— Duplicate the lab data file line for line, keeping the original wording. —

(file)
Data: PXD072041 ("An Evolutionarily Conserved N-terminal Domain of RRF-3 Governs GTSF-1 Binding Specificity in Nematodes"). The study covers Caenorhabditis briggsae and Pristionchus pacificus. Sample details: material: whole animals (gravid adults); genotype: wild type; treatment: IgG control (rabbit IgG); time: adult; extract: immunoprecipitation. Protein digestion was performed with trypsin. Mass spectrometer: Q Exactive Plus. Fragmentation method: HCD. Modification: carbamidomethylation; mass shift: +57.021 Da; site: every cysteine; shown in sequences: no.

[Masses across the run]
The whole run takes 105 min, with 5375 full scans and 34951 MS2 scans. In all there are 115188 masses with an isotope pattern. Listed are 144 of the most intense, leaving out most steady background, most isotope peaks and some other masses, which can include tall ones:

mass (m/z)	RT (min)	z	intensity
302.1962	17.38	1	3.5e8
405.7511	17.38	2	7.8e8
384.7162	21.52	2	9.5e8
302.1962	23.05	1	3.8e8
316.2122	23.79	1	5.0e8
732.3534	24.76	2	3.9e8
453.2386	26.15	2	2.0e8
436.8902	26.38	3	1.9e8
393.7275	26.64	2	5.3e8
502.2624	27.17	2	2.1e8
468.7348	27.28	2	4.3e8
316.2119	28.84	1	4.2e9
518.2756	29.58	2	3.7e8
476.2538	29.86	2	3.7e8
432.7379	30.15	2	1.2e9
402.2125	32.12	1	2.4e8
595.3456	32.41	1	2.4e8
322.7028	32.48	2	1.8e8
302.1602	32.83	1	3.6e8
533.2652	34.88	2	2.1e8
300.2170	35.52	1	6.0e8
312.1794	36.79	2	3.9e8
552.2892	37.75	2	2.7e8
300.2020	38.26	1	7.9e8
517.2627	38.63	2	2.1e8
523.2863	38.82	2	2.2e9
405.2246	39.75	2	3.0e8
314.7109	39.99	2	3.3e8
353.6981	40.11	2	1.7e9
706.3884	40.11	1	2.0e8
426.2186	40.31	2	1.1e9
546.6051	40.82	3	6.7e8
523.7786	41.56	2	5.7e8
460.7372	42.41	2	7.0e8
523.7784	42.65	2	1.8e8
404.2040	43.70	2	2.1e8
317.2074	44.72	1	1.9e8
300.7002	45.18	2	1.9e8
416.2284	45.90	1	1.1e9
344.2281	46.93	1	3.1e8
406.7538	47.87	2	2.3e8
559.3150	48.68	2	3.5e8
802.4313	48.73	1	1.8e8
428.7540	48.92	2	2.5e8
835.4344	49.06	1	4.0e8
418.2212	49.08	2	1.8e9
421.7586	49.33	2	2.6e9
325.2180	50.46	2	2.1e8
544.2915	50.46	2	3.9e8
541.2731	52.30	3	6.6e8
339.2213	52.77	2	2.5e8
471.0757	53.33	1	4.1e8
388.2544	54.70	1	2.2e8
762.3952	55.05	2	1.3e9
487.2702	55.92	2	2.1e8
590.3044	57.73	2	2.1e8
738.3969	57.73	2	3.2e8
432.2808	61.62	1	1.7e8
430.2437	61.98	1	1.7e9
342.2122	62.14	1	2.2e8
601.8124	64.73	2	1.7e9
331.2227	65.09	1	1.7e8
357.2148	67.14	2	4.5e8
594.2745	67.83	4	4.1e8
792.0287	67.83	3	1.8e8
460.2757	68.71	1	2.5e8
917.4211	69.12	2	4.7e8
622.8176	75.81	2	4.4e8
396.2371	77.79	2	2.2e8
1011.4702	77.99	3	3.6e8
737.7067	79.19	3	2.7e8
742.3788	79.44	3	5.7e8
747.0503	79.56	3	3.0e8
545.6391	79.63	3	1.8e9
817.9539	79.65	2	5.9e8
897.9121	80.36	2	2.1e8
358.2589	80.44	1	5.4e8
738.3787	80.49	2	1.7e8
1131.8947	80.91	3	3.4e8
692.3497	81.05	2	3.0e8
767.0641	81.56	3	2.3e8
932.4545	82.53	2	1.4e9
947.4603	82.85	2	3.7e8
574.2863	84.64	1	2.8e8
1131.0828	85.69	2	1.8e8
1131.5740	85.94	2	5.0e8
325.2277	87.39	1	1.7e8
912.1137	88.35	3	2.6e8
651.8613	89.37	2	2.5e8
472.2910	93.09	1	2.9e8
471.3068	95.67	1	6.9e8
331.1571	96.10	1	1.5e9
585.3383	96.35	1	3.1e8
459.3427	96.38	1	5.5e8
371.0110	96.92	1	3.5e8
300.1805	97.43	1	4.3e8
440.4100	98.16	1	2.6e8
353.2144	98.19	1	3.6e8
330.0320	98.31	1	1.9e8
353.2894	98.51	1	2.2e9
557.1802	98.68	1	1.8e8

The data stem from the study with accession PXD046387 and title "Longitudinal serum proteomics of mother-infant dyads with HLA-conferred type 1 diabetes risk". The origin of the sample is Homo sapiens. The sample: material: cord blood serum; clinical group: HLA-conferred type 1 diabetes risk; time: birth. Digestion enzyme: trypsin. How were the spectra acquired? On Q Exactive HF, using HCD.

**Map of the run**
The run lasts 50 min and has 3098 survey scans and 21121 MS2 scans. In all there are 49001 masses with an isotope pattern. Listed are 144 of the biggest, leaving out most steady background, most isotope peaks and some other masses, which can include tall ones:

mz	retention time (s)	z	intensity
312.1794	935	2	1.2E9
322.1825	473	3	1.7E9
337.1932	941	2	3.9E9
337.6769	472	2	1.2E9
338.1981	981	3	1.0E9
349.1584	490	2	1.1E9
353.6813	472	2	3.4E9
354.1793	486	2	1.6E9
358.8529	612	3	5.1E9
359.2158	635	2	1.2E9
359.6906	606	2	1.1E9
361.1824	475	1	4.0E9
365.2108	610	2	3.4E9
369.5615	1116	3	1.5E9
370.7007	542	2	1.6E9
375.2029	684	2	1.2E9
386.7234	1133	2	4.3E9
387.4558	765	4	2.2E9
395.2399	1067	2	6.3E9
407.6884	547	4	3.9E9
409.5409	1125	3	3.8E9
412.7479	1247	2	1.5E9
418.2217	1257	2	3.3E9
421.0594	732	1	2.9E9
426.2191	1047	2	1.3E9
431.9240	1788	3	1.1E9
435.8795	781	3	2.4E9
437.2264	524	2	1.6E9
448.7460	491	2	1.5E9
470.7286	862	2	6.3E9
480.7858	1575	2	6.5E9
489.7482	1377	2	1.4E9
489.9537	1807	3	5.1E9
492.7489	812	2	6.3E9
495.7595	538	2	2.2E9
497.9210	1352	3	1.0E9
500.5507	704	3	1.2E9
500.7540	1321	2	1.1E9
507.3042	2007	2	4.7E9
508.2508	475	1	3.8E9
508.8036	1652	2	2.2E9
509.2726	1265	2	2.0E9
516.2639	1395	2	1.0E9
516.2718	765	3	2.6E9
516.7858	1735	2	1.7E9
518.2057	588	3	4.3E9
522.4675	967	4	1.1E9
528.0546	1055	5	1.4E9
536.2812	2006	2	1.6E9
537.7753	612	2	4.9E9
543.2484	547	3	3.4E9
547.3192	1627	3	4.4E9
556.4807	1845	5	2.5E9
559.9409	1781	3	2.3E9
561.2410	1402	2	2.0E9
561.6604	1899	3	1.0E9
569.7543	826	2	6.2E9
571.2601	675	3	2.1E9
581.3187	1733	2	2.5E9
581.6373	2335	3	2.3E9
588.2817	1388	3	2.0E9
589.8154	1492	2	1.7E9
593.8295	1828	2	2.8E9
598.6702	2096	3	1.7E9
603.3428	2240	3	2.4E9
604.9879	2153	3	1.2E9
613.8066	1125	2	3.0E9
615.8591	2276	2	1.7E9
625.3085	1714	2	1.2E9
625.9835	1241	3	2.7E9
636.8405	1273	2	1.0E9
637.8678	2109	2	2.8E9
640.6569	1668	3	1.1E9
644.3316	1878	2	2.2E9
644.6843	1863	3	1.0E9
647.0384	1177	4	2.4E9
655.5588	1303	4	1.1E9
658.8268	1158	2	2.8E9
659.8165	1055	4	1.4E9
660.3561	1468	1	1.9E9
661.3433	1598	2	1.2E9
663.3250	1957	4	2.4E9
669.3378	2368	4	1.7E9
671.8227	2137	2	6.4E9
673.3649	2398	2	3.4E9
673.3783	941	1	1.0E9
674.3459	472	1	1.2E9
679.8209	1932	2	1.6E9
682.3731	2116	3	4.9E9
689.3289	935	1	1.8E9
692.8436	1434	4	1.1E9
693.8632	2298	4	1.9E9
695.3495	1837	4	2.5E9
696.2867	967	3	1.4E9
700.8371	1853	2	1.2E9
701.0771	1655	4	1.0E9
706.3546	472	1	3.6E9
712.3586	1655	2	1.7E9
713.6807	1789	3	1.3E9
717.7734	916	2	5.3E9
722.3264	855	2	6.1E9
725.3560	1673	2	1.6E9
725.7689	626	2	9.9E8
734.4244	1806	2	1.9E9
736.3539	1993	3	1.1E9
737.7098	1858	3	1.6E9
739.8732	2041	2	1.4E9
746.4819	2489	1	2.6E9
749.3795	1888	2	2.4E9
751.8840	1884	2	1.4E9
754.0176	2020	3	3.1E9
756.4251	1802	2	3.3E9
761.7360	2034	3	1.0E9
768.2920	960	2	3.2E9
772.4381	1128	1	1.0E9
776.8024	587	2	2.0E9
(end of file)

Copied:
Data: PXD072041 ("An Evolutionarily Conserved N-terminal Domain of RRF-3 Governs GTSF-1 Binding Specificity in Nematodes"). The study covers Caenorhabditis briggsae and Pristionchus pacificus. Sample details: material: whole animals (gravid adults); genotype: wild type; treatment: IgG control (rabbit IgG); time: adult; extract: immunoprecipitation. Protein digestion was performed with trypsin. Mass spectrometer: Q Exactive Plus. Fragmentation method: HCD. Modification: carbamidomethylation; mass shift: +57.021 Da; site: every cysteine; shown in sequences: no.

[Masses across the run]
The whole run takes 105 min, with 5375 full scans and 34951 MS2 scans. In all there are 115188 masses with an isotope pattern. Listed are 144 of the most intense, leaving out most steady background, most isotope peaks and some other masses, which can include tall ones:

mass (m/z)	RT (min)	z	intensity
302.1962	17.38	1	3.5e8
405.7511	17.38	2	7.8e8
384.7162	21.52	2	9.5e8
302.1962	23.05	1	3.8e8
316.2122	23.79	1	5.0e8
732.3534	24.76	2	3.9e8
453.2386	26.15	2	2.0e8
436.8902	26.38	3	1.9e8
393.7275	26.64	2	5.3e8
502.2624	27.17	2	2.1e8
468.7348	27.28	2	4.3e8
316.2119	28.84	1	4.2e9
518.2756	29.58	2	3.7e8
476.2538	29.86	2	3.7e8
432.7379	30.15	2	1.2e9
402.2125	32.12	1	2.4e8
595.3456	32.41	1	2.4e8
322.7028	32.48	2	1.8e8
302.1602	32.83	1	3.6e8
533.2652	34.88	2	2.1e8
300.2170	35.52	1	6.0e8
312.1794	36.79	2	3.9e8
552.2892	37.75	2	2.7e8
300.2020	38.26	1	7.9e8
517.2627	38.63	2	2.1e8
523.2863	38.82	2	2.2e9
405.2246	39.75	2	3.0e8
314.7109	39.99	2	3.3e8
353.6981	40.11	2	1.7e9
706.3884	40.11	1	2.0e8
426.2186	40.31	2	1.1e9
546.6051	40.82	3	6.7e8
523.7786	41.56	2	5.7e8
460.7372	42.41	2	7.0e8
523.7784	42.65	2	1.8e8
404.2040	43.70	2	2.1e8
317.2074	44.72	1	1.9e8
300.7002	45.18	2	1.9e8
416.2284	45.90	1	1.1e9
344.2281	46.93	1	3.1e8
406.7538	47.87	2	2.3e8
559.3150	48.68	2	3.5e8
802.4313	48.73	1	1.8e8
428.7540	48.92	2	2.5e8
835.4344	49.06	1	4.0e8
418.2212	49.08	2	1.8e9
421.7586	49.33	2	2.6e9
325.2180	50.46	2	2.1e8
544.2915	50.46	2	3.9e8
541.2731	52.30	3	6.6e8
339.2213	52.77	2	2.5e8
471.0757	53.33	1	4.1e8
388.2544	54.70	1	2.2e8
762.3952	55.05	2	1.3e9
487.2702	55.92	2	2.1e8
590.3044	57.73	2	2.1e8
738.3969	57.73	2	3.2e8
432.2808	61.62	1	1.7e8
430.2437	61.98	1	1.7e9
342.2122	62.14	1	2.2e8
601.8124	64.73	2	1.7e9
331.2227	65.09	1	1.7e8
357.2148	67.14	2	4.5e8
594.2745	67.83	4	4.1e8
792.0287	67.83	3	1.8e8
460.2757	68.71	1	2.5e8
917.4211	69.12	2	4.7e8
622.8176	75.81	2	4.4e8
396.2371	77.79	2	2.2e8
1011.4702	77.99	3	3.6e8
737.7067	79.19	3	2.7e8
742.3788	79.44	3	5.7e8
747.0503	79.56	3	3.0e8
545.6391	79.63	3	1.8e9
817.9539	79.65	2	5.9e8
897.9121	80.36	2	2.1e8
358.2589	80.44	1	5.4e8
738.3787	80.49	2	1.7e8
1131.8947	80.91	3	3.4e8
692.3497	81.05	2	3.0e8
767.0641	81.56	3	2.3e8
932.4545	82.53	2	1.4e9
947.4603	82.85	2	3.7e8
574.2863	84.64	1	2.8e8
1131.0828	85.69	2	1.8e8
1131.5740	85.94	2	5.0e8
325.2277	87.39	1	1.7e8
912.1137	88.35	3	2.6e8
651.8613	89.37	2	2.5e8
472.2910	93.09	1	2.9e8
471.3068	95.67	1	6.9e8
331.1571	96.10	1	1.5e9
585.3383	96.35	1	3.1e8
459.3427	96.38	1	5.5e8
371.0110	96.92	1	3.5e8
300.1805	97.43	1	4.3e8
440.4100	98.16	1	2.6e8
353.2144	98.19	1	3.6e8
330.0320	98.31	1	1.9e8
353.2894	98.51	1	2.2e9
557.1802	98.68	1	1.8e8

The data stem from the study with accession PXD046387 and title "Longitudinal serum proteomics of mother-infant dyads with HLA-conferred type 1 diabetes risk". The origin of the sample is Homo sapiens. The sample: material: cord blood serum; clinical group: HLA-conferred type 1 diabetes risk; time: birth. Digestion enzyme: trypsin. How were the spectra acquired? On Q Exactive HF, using HCD.

**Map of the run**
The run lasts 50 min and has 3098 survey scans and 21121 MS2 scans. In all there are 49001 masses with an isotope pattern. Listed are 144 of the biggest, leaving out most steady background, most isotope peaks and some other masses, which can include tall ones:

mz	retention time (s)	z	intensity
312.1794	935	2	1.2E9
322.1825	473	3	1.7E9
337.1932	941	2	3.9E9
337.6769	472	2	1.2E9
338.1981	981	3	1.0E9
349.1584	490	2	1.1E9
353.6813	472	2	3.4E9
354.1793	486	2	1.6E9
358.8529	612	3	5.1E9
359.2158	635	2	1.2E9
359.6906	606	2	1.1E9
361.1824	475	1	4.0E9
365.2108	610	2	3.4E9
369.5615	1116	3	1.5E9
370.7007	542	2	1.6E9
375.2029	684	2	1.2E9
386.7234	1133	2	4.3E9
387.4558	765	4	2.2E9
395.2399	1067	2	6.3E9
407.6884	547	4	3.9E9
409.5409	1125	3	3.8E9
412.7479	1247	2	1.5E9
418.2217	1257	2	3.3E9
421.0594	732	1	2.9E9
426.2191	1047	2	1.3E9
431.9240	1788	3	1.1E9
435.8795	781	3	2.4E9
437.2264	524	2	1.6E9
448.7460	491	2	1.5E9
470.7286	862	2	6.3E9
480.7858	1575	2	6.5E9
489.7482	1377	2	1.4E9
489.9537	1807	3	5.1E9
492.7489	812	2	6.3E9
495.7595	538	2	2.2E9
497.9210	1352	3	1.0E9
500.5507	704	3	1.2E9
500.7540	1321	2	1.1E9
507.3042	2007	2	4.7E9
508.2508	475	1	3.8E9
508.8036	1652	2	2.2E9
509.2726	1265	2	2.0E9
516.2639	1395	2	1.0E9
516.2718	765	3	2.6E9
516.7858	1735	2	1.7E9
518.2057	588	3	4.3E9
522.4675	967	4	1.1E9
528.0546	1055	5	1.4E9
536.2812	2006	2	1.6E9
537.7753	612	2	4.9E9
543.2484	547	3	3.4E9
547.3192	1627	3	4.4E9
556.4807	1845	5	2.5E9
559.9409	1781	3	2.3E9
561.2410	1402	2	2.0E9
561.6604	1899	3	1.0E9
569.7543	826	2	6.2E9
571.2601	675	3	2.1E9
581.3187	1733	2	2.5E9
581.6373	2335	3	2.3E9
588.2817	1388	3	2.0E9
589.8154	1492	2	1.7E9
593.8295	1828	2	2.8E9
598.6702	2096	3	1.7E9
603.3428	2240	3	2.4E9
604.9879	2153	3	1.2E9
613.8066	1125	2	3.0E9
615.8591	2276	2	1.7E9
625.3085	1714	2	1.2E9
625.9835	1241	3	2.7E9
636.8405	1273	2	1.0E9
637.8678	2109	2	2.8E9
640.6569	1668	3	1.1E9
644.3316	1878	2	2.2E9
644.6843	1863	3	1.0E9
647.0384	1177	4	2.4E9
655.5588	1303	4	1.1E9
658.8268	1158	2	2.8E9
659.8165	1055	4	1.4E9
660.3561	1468	1	1.9E9
661.3433	1598	2	1.2E9
663.3250	1957	4	2.4E9
669.3378	2368	4	1.7E9
671.8227	2137	2	6.4E9
673.3649	2398	2	3.4E9
673.3783	941	1	1.0E9
674.3459	472	1	1.2E9
679.8209	1932	2	1.6E9
682.3731	2116	3	4.9E9
689.3289	935	1	1.8E9
692.8436	1434	4	1.1E9
693.8632	2298	4	1.9E9
695.3495	1837	4	2.5E9
696.2867	967	3	1.4E9
700.8371	1853	2	1.2E9
701.0771	1655	4	1.0E9
706.3546	472	1	3.6E9
712.3586	1655	2	1.7E9
713.6807	1789	3	1.3E9
717.7734	916	2	5.3E9
722.3264	855	2	6.1E9
725.3560	1673	2	1.6E9
725.7689	626	2	9.9E8
734.4244	1806	2	1.9E9
736.3539	1993	3	1.1E9
737.7098	1858	3	1.6E9
739.8732	2041	2	1.4E9
746.4819	2489	1	2.6E9
749.3795	1888	2	2.4E9
751.8840	1884	2	1.4E9
754.0176	2020	3	3.1E9
756.4251	1802	2	3.3E9
761.7360	2034	3	1.0E9
768.2920	960	2	3.2E9
772.4381	1128	1	1.0E9
776.8024	587	2	2.0E9